Recovery tips

Whether you have broken your leg, or had surgery of some kind, all leg injuries mean an extended period out of action, and often on crutches as well. Or there might have been some sort of accident. Here are a few emergency and recovery tips.

  1. Clutch that crutch
    Broken legs, surgery to the ligaments, hip replacements – most of us have to endure walking on crutches at some point or another. Though crutches can be useful allies, for some of us, they can be quite difficult to master.

    Take action:
    Here's how to take a step with crutches: squeeze the crutches between your upper arm and ribs – take the weight through your hands; move the crutches forward (and make sure that you place them on a non-slippery, solid surface); move your sore leg forward (put this foot on an even par with the crutches), put as much weight as you are allowed on the sore leg, taking the rest of the weight through your arms and hands (press hard on the hand grips); step past with your stronger leg.

     

  2. How to make a leg splint
    If someone has fractured a leg and you're not close to a hospital, a leg splint is your best bet. Know the steps by heart.

    Take action:
    Use any cloth and tie the feet and the ankles together, using a figure eight configuration; tie the knot on the outer edge of the foot or the shoe on the uninjured side; bind the knees to each other with a bandage, tying the knot on the uninjured side; bind extra bandages above and below the fracture.

     

  3. Take your crutches in hand
    A broken leg or ankle can be painful in more ways than one. Having to rely on crutches to get from point A to point B can take a toll on your hands too.

    Take action:
    Ask your pharmacist for crutch pads that will prevent your hands from getting sore; if you can't find these pads, it also helps to wrap sponge around the handles, to secure the sponge with elastic, and to cover it with a sock on both sides; wearing cycling gloves may also help to prevent painful blisters from forming on your hands; a Velcro closure at the wrist of the gloves can also be useful – then you can attach the gloves to the crutches when you don't want them on, but want to keep them handy; and look after your hands while you're on crutches by moisturising them two to three times a day.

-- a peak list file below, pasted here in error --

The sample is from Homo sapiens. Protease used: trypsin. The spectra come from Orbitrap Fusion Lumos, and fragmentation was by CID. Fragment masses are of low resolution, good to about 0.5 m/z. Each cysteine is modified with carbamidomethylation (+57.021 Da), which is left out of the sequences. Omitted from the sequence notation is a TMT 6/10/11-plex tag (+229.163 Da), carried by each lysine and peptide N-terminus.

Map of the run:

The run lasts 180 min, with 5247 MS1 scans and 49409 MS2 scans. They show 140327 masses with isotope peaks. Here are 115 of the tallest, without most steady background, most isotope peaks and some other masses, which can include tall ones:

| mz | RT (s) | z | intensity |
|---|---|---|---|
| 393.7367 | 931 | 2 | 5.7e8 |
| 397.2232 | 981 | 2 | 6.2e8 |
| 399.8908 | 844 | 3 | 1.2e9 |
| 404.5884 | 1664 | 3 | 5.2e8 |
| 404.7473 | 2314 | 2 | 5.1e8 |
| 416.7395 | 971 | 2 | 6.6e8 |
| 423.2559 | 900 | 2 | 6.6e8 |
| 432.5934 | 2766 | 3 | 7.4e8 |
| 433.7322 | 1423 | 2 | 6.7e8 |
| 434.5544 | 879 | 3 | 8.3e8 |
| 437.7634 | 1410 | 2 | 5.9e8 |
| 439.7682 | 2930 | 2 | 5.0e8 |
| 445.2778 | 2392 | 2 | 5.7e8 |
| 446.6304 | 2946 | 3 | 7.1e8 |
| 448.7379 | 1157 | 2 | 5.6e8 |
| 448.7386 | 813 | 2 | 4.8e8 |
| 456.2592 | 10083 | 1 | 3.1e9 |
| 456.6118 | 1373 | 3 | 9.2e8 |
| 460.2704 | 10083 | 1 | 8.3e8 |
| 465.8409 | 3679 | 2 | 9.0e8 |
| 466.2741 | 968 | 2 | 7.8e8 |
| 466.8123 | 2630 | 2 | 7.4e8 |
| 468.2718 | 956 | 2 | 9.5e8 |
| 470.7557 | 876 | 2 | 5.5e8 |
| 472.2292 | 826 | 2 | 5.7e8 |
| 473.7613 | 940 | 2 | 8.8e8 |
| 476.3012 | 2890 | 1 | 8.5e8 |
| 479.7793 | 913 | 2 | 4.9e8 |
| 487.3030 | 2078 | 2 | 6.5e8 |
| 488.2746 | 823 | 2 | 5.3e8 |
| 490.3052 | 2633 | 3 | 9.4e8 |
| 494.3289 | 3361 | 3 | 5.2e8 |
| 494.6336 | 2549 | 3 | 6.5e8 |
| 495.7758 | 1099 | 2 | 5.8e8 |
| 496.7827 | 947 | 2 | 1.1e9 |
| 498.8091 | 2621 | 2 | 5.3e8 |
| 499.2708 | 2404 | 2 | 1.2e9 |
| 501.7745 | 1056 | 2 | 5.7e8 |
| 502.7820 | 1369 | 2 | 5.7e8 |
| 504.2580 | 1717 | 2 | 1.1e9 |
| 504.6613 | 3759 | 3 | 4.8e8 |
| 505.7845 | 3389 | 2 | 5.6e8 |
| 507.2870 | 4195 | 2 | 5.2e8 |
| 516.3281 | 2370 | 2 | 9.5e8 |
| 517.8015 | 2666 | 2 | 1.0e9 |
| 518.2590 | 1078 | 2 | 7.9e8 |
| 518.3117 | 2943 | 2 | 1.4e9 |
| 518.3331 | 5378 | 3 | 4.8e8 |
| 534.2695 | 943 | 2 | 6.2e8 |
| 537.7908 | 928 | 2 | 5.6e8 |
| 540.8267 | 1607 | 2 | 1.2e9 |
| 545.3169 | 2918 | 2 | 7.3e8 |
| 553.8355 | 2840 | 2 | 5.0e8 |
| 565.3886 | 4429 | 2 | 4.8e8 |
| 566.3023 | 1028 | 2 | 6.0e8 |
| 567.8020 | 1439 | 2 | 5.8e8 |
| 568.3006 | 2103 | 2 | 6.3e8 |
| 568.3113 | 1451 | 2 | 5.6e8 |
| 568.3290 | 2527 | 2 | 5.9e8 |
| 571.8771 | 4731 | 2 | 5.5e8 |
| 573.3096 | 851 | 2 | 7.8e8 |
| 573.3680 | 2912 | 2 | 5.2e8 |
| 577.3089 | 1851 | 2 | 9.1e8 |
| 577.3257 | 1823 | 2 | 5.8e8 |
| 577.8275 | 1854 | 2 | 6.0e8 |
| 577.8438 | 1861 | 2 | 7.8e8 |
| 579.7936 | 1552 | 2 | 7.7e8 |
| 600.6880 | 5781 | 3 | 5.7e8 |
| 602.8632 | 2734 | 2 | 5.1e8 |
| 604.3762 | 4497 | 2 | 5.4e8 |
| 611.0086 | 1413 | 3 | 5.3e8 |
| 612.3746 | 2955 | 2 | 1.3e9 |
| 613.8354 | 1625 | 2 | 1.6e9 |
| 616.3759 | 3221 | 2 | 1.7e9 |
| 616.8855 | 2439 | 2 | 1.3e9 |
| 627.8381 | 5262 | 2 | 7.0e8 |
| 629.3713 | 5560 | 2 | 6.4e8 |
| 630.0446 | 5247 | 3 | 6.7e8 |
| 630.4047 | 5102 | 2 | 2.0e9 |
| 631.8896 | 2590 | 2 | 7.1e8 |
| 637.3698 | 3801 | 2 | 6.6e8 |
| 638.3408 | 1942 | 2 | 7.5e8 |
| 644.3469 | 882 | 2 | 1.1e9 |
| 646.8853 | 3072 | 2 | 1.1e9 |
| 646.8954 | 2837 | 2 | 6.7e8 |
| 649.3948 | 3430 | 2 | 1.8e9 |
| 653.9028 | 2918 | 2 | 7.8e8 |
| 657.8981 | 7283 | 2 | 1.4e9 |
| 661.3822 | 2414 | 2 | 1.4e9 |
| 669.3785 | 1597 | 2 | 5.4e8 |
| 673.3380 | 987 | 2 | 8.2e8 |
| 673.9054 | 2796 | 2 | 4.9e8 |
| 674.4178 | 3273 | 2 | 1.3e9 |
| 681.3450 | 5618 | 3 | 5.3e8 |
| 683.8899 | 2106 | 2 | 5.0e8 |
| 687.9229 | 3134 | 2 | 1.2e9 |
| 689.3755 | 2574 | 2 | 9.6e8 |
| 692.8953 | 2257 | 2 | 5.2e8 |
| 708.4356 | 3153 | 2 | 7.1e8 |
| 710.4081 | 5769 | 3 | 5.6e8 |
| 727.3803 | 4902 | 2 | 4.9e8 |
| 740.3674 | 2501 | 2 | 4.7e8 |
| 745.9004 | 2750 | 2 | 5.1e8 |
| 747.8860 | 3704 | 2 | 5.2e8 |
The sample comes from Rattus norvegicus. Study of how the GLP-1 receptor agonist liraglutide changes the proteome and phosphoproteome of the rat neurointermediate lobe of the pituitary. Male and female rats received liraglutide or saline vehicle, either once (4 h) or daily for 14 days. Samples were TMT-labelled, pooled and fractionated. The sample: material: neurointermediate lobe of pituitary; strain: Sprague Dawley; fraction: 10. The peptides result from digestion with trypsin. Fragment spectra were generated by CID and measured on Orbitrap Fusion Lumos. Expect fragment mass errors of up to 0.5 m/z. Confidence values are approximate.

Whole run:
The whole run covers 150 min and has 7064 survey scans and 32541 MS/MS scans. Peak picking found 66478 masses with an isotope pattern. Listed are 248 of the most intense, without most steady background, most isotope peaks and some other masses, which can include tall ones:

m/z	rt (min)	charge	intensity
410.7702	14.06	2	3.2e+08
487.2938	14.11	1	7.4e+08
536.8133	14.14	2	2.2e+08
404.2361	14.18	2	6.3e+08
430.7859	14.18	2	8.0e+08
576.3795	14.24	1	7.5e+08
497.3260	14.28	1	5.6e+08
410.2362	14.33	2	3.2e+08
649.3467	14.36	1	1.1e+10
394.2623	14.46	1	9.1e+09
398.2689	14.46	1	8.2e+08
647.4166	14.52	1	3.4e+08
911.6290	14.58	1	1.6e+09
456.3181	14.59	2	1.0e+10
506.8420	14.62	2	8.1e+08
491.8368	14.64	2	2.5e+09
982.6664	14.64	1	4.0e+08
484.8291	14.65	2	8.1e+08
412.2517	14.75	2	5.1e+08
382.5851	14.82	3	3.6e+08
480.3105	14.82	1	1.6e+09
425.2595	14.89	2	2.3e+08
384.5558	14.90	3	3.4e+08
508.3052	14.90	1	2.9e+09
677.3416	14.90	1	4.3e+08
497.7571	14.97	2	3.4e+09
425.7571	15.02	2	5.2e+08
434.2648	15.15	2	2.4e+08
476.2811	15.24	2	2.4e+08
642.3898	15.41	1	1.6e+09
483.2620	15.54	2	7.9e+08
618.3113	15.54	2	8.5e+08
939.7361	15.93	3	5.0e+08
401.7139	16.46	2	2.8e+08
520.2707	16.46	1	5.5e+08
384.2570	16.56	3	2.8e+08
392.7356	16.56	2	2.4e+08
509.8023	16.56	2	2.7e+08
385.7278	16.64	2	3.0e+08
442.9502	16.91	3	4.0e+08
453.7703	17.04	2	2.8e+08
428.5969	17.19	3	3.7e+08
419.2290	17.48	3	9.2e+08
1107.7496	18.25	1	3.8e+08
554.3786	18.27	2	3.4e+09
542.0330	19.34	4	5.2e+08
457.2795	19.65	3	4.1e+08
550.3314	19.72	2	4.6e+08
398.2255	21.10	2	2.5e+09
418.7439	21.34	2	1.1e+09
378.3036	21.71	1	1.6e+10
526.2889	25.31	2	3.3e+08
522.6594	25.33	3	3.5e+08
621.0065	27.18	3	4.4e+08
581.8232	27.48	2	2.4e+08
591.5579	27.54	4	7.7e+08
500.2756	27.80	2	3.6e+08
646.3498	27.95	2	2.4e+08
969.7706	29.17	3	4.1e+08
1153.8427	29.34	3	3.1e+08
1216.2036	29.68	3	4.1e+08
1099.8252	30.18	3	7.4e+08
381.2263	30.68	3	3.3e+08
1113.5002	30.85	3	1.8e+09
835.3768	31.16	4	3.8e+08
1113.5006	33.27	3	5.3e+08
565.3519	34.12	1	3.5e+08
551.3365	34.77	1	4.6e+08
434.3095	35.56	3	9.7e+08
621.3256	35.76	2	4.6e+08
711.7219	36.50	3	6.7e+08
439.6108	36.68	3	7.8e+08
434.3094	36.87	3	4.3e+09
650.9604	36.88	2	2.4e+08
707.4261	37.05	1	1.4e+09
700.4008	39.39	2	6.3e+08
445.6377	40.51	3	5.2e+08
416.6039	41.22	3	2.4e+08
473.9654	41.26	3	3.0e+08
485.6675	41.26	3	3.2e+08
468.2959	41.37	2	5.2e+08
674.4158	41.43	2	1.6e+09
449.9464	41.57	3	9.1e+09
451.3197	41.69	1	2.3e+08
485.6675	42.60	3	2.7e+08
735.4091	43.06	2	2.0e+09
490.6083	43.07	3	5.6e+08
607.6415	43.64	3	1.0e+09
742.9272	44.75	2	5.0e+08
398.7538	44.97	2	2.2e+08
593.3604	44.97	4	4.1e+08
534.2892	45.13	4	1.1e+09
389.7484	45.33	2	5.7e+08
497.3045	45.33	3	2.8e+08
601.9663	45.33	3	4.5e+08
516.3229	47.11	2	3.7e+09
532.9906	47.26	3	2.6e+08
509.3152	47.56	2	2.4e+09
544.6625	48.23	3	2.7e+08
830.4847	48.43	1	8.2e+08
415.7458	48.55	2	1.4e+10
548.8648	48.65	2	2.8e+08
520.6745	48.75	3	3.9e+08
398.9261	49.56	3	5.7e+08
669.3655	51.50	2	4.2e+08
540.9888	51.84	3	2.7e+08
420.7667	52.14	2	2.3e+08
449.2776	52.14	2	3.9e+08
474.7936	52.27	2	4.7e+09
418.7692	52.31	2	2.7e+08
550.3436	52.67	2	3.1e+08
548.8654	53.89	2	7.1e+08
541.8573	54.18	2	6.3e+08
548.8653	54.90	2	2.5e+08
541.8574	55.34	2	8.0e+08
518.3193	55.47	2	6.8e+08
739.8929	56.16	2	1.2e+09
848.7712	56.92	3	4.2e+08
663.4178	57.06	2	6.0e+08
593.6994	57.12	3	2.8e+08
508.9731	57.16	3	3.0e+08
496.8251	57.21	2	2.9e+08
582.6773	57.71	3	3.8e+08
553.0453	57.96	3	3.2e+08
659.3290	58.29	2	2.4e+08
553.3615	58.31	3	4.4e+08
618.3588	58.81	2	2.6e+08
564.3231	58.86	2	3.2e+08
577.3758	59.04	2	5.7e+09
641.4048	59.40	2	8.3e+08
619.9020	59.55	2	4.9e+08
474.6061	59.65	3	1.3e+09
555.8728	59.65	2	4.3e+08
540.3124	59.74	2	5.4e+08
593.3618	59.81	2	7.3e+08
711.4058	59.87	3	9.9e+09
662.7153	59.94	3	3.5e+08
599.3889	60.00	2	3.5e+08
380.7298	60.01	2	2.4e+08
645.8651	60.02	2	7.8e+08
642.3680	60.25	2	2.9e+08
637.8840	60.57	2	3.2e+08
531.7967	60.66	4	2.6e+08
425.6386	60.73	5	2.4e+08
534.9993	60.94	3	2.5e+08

4. Need a crutch?
    So, you're stuck with a broken leg and you're far from excited about the six weeks you have to spend on crutches. How on earth will you survive?

    Take action:
    These tips might make things easier: use two sponges and elastic to pad the handles of your crutches (also cover each sponge with a sock); get a small backpack to carry things around in while you can't use your hands; if your bedroom is at the top of a set of stairs, consider moving to the ground floor for the next few weeks (climbing stairs on crutches is not only exhausting, but can also be dangerous); remove all loose rugs in your home as these can increase your risk of slipping; and make sure you eat healthily and quit smoking – this will help you to recover faster.

     

  5. Home from hospital
    You – or a family member – is home from hospital after a hip replacement. Here's how to take care of those fragile hips during the next few weeks.

    Take action:
    Take things slowly, increasing your activities gradually; use crutches or a walker to move around; make a point of lying down for a few minutes once or twice during the day (if your legs or feet are swollen, put your feet up onto a pillow); improve the circulation in your legs by "pumping" your feet up and down for a few minutes, two or three times per day, while lying down; sleep on your back, with pillows in between your legs; sit only in high, firm chairs and don't lean forward while sitting in a chair or on the loo.

     

  6. Take care of a cast
    When a splint or cast is applied to help a broken bone heal, the cast itself requires some care. Here are a few tips, courtesy of HealthDay.

    Take action:
    Keep your cast dry – use two layers of waterproof protection to cover it when you shower; if you have a walking cast, give it plenty of time to dry and harden before you try to walk on it – about an hour for a fibreglass cast and two to three days for plaster; avoid letting sand, dirt or powder get into your cast; don't pull out stuffing or break off edges of your cast, and inspect it regularly for weak spots or cracks; don't stick any objects, powders or deodorants underneath your cast – talk to your doctor if your cast is itchy and you feel a significant need to scratch.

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